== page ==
Sunday, August 15th ……A lot of people complain that they do not sleep well the night before a race. Strangely enough, I never seem to encounter that problem. I fell asleep Saturday night to the annoying sound of my own inner voice (a voice that I have developed an entire character around, and that I have dubbed “The Tool”) spewing negativity into my brain, and I woke up to that same mild cackling. It was a feeling that I compare to falling asleep on your sofa just as some horrible movie is coming on – let’s use Reds (which I consider to be the single WORST movie of all time – simply brutal…and those of you reading this blog that have never heard of this carwreck of a film, google it……you’ll regret that you did) – and then waking up 6 hours later to the immediate realization that some independent film channel has decided to run a “Reds Marathon” all day long.
I waddled into the shower….The Tool hopped onto my shoulder and wouldn’t give me any privacy. I got changed into my running clothes (a TFK electric lime green running singlet, black short with an under-layer of Nike spandex, TFK green and blue socks, my Garmin running watch and my lucky leather marathon chain) – and The Tool patiently waited for me on the edge of my bed, whistling a somber tune that brought a sinister smile to his face (a la Lurch working his magic on the organ during an episode of The Addams Family). I went into the kitchen and drank some Gatorade – as The Tool attempted to pull the cork out of the bottle of Ridge red zinfandel that I left on the counter. Before leaving the apartment at 5:30am to catch a ride to the starting line, I put my ear buds in and began listening to my Ipod – only to have The Tool begin speaking over the music, distracting me from the motivational sounds of Pearl Jam and Dave Matthews. There was no escaping this little 4” nightmare today.
When I arrived at the starting area, my team was already assembled and stretching had commenced. Twenty minutes later the gun went off, and we slowly inched forward. As we crossed the starting line, I started my stopwatch and off I went.
Through the first five miles, I felt surprisingly excellent. Several hills needed to be overcome early in the course, and I climbed each of them without feeling like I spent too much energy at the time – I had plenty of gas left in the tank. Somewhere between miles 5 and 6, however, I needed to use the port-o-potty. OK – let’s deal with this disgusting subject quickly: port-o-potties are horrid. I only use them when the discomfort is overwhelming. I take a deep breath when entering and I think of my time in that big plastic green canister as my imitation of Houdini in the submerged trunk: get the hell out of there ASAP. There you go – the port-o-potty subject has been broached for the one and ONLY time in this blog…..never to be brought up again. Oy.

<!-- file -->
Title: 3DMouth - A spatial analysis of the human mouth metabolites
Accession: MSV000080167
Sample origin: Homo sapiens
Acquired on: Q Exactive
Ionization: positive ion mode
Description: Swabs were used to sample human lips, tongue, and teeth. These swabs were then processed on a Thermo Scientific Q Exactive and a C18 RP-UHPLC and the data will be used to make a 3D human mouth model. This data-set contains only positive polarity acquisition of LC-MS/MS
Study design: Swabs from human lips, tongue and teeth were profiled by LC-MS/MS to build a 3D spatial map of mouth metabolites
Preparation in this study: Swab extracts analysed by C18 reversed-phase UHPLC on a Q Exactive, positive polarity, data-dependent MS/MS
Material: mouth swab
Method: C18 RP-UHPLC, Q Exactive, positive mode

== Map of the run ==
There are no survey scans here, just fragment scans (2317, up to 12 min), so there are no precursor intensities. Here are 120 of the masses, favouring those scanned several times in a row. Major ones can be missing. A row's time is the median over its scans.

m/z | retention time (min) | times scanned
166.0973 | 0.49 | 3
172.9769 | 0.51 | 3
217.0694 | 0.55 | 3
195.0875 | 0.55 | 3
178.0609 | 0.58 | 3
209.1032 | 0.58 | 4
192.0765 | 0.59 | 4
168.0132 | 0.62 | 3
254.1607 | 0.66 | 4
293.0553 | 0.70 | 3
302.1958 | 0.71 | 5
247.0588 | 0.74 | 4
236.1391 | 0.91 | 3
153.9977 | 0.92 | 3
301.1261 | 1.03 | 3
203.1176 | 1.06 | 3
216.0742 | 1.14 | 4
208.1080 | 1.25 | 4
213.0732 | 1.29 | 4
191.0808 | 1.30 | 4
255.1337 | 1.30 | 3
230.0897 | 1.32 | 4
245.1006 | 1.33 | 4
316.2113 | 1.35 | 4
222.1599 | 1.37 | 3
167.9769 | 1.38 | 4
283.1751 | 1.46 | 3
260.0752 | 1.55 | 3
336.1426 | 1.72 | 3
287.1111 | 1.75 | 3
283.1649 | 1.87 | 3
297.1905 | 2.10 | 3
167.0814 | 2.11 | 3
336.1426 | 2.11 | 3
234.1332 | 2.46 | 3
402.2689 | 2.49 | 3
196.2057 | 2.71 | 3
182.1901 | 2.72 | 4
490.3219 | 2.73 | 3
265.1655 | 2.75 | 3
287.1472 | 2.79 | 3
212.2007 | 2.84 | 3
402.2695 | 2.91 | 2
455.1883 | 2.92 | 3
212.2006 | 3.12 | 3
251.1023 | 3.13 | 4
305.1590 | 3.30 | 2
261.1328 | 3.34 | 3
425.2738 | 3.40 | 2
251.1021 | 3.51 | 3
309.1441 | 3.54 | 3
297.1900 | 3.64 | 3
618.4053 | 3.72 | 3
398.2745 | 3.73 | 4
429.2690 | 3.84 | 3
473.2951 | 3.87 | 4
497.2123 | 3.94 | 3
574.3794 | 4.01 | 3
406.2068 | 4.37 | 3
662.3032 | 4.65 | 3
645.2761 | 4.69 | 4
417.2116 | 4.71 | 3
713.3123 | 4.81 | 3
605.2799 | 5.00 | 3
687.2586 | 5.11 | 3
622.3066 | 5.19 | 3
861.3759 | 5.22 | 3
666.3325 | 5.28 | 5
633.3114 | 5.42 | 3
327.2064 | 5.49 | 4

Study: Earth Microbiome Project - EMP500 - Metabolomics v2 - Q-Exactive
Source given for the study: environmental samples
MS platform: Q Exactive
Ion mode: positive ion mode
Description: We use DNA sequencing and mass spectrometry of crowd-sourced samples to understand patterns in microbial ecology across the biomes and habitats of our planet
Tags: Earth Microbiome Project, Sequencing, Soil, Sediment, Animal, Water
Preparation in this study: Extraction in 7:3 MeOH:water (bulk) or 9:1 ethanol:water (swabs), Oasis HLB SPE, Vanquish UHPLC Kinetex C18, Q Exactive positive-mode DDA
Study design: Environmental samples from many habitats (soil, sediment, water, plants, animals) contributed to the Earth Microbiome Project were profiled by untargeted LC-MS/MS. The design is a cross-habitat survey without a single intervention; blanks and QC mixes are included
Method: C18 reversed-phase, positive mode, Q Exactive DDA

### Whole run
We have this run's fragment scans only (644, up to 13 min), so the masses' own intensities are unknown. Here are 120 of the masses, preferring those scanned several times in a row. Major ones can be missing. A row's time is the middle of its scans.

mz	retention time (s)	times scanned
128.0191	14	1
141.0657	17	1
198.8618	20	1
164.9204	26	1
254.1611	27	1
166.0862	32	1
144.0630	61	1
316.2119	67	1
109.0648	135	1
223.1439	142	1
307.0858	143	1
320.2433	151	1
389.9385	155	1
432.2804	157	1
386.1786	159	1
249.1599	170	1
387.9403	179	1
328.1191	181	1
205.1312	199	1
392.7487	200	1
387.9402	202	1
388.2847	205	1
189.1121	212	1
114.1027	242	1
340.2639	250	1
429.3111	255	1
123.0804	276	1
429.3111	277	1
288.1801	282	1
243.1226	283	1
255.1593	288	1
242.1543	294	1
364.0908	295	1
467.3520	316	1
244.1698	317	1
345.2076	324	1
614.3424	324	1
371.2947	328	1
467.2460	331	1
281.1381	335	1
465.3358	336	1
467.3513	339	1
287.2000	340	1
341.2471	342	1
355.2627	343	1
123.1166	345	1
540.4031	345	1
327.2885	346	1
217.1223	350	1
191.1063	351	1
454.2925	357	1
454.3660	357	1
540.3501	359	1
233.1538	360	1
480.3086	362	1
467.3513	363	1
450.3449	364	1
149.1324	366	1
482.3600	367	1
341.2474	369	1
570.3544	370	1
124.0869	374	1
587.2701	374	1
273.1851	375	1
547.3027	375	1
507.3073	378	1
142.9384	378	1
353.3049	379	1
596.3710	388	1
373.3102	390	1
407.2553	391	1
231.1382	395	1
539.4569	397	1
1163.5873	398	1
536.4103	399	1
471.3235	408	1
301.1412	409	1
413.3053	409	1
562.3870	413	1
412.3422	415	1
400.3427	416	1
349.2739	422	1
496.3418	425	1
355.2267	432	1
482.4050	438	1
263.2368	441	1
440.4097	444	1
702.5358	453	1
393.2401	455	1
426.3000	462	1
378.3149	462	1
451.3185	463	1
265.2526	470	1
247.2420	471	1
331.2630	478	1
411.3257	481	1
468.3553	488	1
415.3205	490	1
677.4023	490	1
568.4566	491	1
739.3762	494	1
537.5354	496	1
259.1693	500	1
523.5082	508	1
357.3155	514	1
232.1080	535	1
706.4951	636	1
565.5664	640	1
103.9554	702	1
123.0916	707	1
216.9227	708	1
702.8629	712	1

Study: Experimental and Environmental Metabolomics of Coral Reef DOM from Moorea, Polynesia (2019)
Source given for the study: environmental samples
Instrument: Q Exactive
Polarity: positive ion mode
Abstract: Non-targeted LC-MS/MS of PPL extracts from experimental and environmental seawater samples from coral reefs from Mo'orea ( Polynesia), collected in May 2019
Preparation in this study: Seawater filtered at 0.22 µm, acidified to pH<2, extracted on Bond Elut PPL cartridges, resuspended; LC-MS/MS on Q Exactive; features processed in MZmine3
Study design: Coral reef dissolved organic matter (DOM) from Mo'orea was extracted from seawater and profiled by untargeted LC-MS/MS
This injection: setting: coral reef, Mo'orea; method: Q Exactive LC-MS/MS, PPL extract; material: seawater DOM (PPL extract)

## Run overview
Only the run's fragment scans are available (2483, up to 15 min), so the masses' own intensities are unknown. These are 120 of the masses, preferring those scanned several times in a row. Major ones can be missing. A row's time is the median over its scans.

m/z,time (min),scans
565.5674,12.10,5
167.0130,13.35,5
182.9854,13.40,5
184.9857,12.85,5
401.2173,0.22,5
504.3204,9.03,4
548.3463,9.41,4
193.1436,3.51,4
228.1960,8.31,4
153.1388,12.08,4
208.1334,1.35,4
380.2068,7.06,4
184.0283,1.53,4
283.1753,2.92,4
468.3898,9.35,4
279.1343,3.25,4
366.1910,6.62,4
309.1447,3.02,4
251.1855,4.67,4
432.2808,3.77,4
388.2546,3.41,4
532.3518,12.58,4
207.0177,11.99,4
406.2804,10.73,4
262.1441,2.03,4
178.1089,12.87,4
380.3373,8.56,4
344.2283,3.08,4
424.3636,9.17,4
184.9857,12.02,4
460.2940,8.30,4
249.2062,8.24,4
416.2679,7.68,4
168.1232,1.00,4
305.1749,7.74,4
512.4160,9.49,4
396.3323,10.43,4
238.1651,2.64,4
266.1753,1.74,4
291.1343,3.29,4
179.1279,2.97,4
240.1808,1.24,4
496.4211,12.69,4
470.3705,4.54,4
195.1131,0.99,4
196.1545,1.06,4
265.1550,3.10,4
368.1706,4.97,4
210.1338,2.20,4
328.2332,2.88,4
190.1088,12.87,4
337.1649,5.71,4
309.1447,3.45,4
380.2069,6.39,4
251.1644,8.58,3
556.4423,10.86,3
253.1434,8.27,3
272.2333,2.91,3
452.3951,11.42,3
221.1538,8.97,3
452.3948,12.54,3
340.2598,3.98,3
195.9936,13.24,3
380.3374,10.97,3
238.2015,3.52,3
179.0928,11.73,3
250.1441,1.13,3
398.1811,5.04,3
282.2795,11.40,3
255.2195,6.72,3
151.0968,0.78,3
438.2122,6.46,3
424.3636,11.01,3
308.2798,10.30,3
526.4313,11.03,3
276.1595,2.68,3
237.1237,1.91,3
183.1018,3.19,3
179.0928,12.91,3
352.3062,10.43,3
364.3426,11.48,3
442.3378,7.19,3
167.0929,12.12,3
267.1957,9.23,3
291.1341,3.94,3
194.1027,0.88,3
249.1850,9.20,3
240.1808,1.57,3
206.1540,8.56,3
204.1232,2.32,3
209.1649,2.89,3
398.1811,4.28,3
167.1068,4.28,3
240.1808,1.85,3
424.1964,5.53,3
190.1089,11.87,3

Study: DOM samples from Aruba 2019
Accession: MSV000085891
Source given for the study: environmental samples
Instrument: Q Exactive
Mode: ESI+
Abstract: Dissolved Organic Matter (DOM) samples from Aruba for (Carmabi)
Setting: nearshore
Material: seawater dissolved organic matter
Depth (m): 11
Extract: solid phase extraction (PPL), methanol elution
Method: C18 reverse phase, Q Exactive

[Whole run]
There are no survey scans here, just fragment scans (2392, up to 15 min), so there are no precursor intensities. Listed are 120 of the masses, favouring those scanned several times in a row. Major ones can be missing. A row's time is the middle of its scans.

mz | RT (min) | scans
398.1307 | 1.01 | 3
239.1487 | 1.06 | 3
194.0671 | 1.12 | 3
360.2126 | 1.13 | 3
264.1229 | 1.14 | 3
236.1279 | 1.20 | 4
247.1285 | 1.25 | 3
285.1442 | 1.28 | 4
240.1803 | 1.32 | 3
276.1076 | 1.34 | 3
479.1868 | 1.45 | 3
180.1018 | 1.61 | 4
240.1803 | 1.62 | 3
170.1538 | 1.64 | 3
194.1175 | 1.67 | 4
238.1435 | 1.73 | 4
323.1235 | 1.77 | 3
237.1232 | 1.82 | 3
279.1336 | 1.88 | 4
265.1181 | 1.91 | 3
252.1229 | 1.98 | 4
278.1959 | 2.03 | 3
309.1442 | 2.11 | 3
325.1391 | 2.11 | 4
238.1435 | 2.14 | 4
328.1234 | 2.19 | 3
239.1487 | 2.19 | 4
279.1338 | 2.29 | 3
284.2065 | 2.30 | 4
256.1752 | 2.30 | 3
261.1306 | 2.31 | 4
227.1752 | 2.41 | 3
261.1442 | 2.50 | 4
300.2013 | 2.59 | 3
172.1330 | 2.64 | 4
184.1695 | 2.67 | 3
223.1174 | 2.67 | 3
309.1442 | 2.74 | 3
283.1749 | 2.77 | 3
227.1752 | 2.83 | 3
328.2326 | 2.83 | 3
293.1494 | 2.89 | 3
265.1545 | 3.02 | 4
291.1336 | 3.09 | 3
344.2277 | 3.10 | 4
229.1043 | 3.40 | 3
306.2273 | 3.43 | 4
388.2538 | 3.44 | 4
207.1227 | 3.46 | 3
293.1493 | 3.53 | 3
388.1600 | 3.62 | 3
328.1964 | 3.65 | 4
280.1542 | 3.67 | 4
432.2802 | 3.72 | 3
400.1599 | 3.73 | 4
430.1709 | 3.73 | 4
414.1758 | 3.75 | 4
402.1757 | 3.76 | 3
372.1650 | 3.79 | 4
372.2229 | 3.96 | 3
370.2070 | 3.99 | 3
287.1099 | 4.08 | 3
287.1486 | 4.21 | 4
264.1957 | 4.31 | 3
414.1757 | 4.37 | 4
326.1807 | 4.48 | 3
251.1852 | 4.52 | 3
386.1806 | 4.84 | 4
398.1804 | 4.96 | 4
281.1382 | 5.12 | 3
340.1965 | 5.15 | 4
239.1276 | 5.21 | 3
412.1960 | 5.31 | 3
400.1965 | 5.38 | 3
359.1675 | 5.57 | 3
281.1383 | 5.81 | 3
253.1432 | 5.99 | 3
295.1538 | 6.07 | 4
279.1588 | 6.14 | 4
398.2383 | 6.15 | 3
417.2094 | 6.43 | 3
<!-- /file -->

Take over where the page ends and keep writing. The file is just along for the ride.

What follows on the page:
Stopping for the port-o-potty also meant one important, negative thing to me: the pack of my teammates that I was entrenched in kept going and I now needed to motivate myself for the next eight plus miles. As if on cue, realizing that my teammates had moved on and I was flying solo for a while, The Tool ensconced himself to my shoulder and unleashed an onslaught of negativity usually reserved for mile 15 of the ING New York City Marathon…..
The Tool: “Wow. Eight more to go. Those hills were rough early – I bet they’ll do a number on you later on.”
Me: “Figures – you show up now. Such a coward – waiting for my teammates to take off before showing your face.”
The Tool: “I told you payback was una schifosa (that’s Italian for…..well you can figure it out I’m sure), didn’t I?”
By this point, I am approximately 8 miles into the race. Five miles to go. I am panting. Unfocused. The Tool has me right where he wants me. I am no longer thinking about the task at hand – my mind is beginning to wander off and my breathing has gotten away with me. I have stopped swinging my arms. My form has become virtually non-existent. The wheels are coming off. The little 4” schmuck smells blood in the water and moves in for the kill….
The Tool: “…oh…and I forgot to remind you…you’re all alone right now. The only one that’s gonna get you to the finish line is YOU. And let’s face it: you’d rather be anywhere but HERE. You’re a mess right now. Your legs are achy. Your foot hurts. And you have a ton of crap on your mind. You shouldn’t be HERE. Don’t you wish you were at home, asleep?”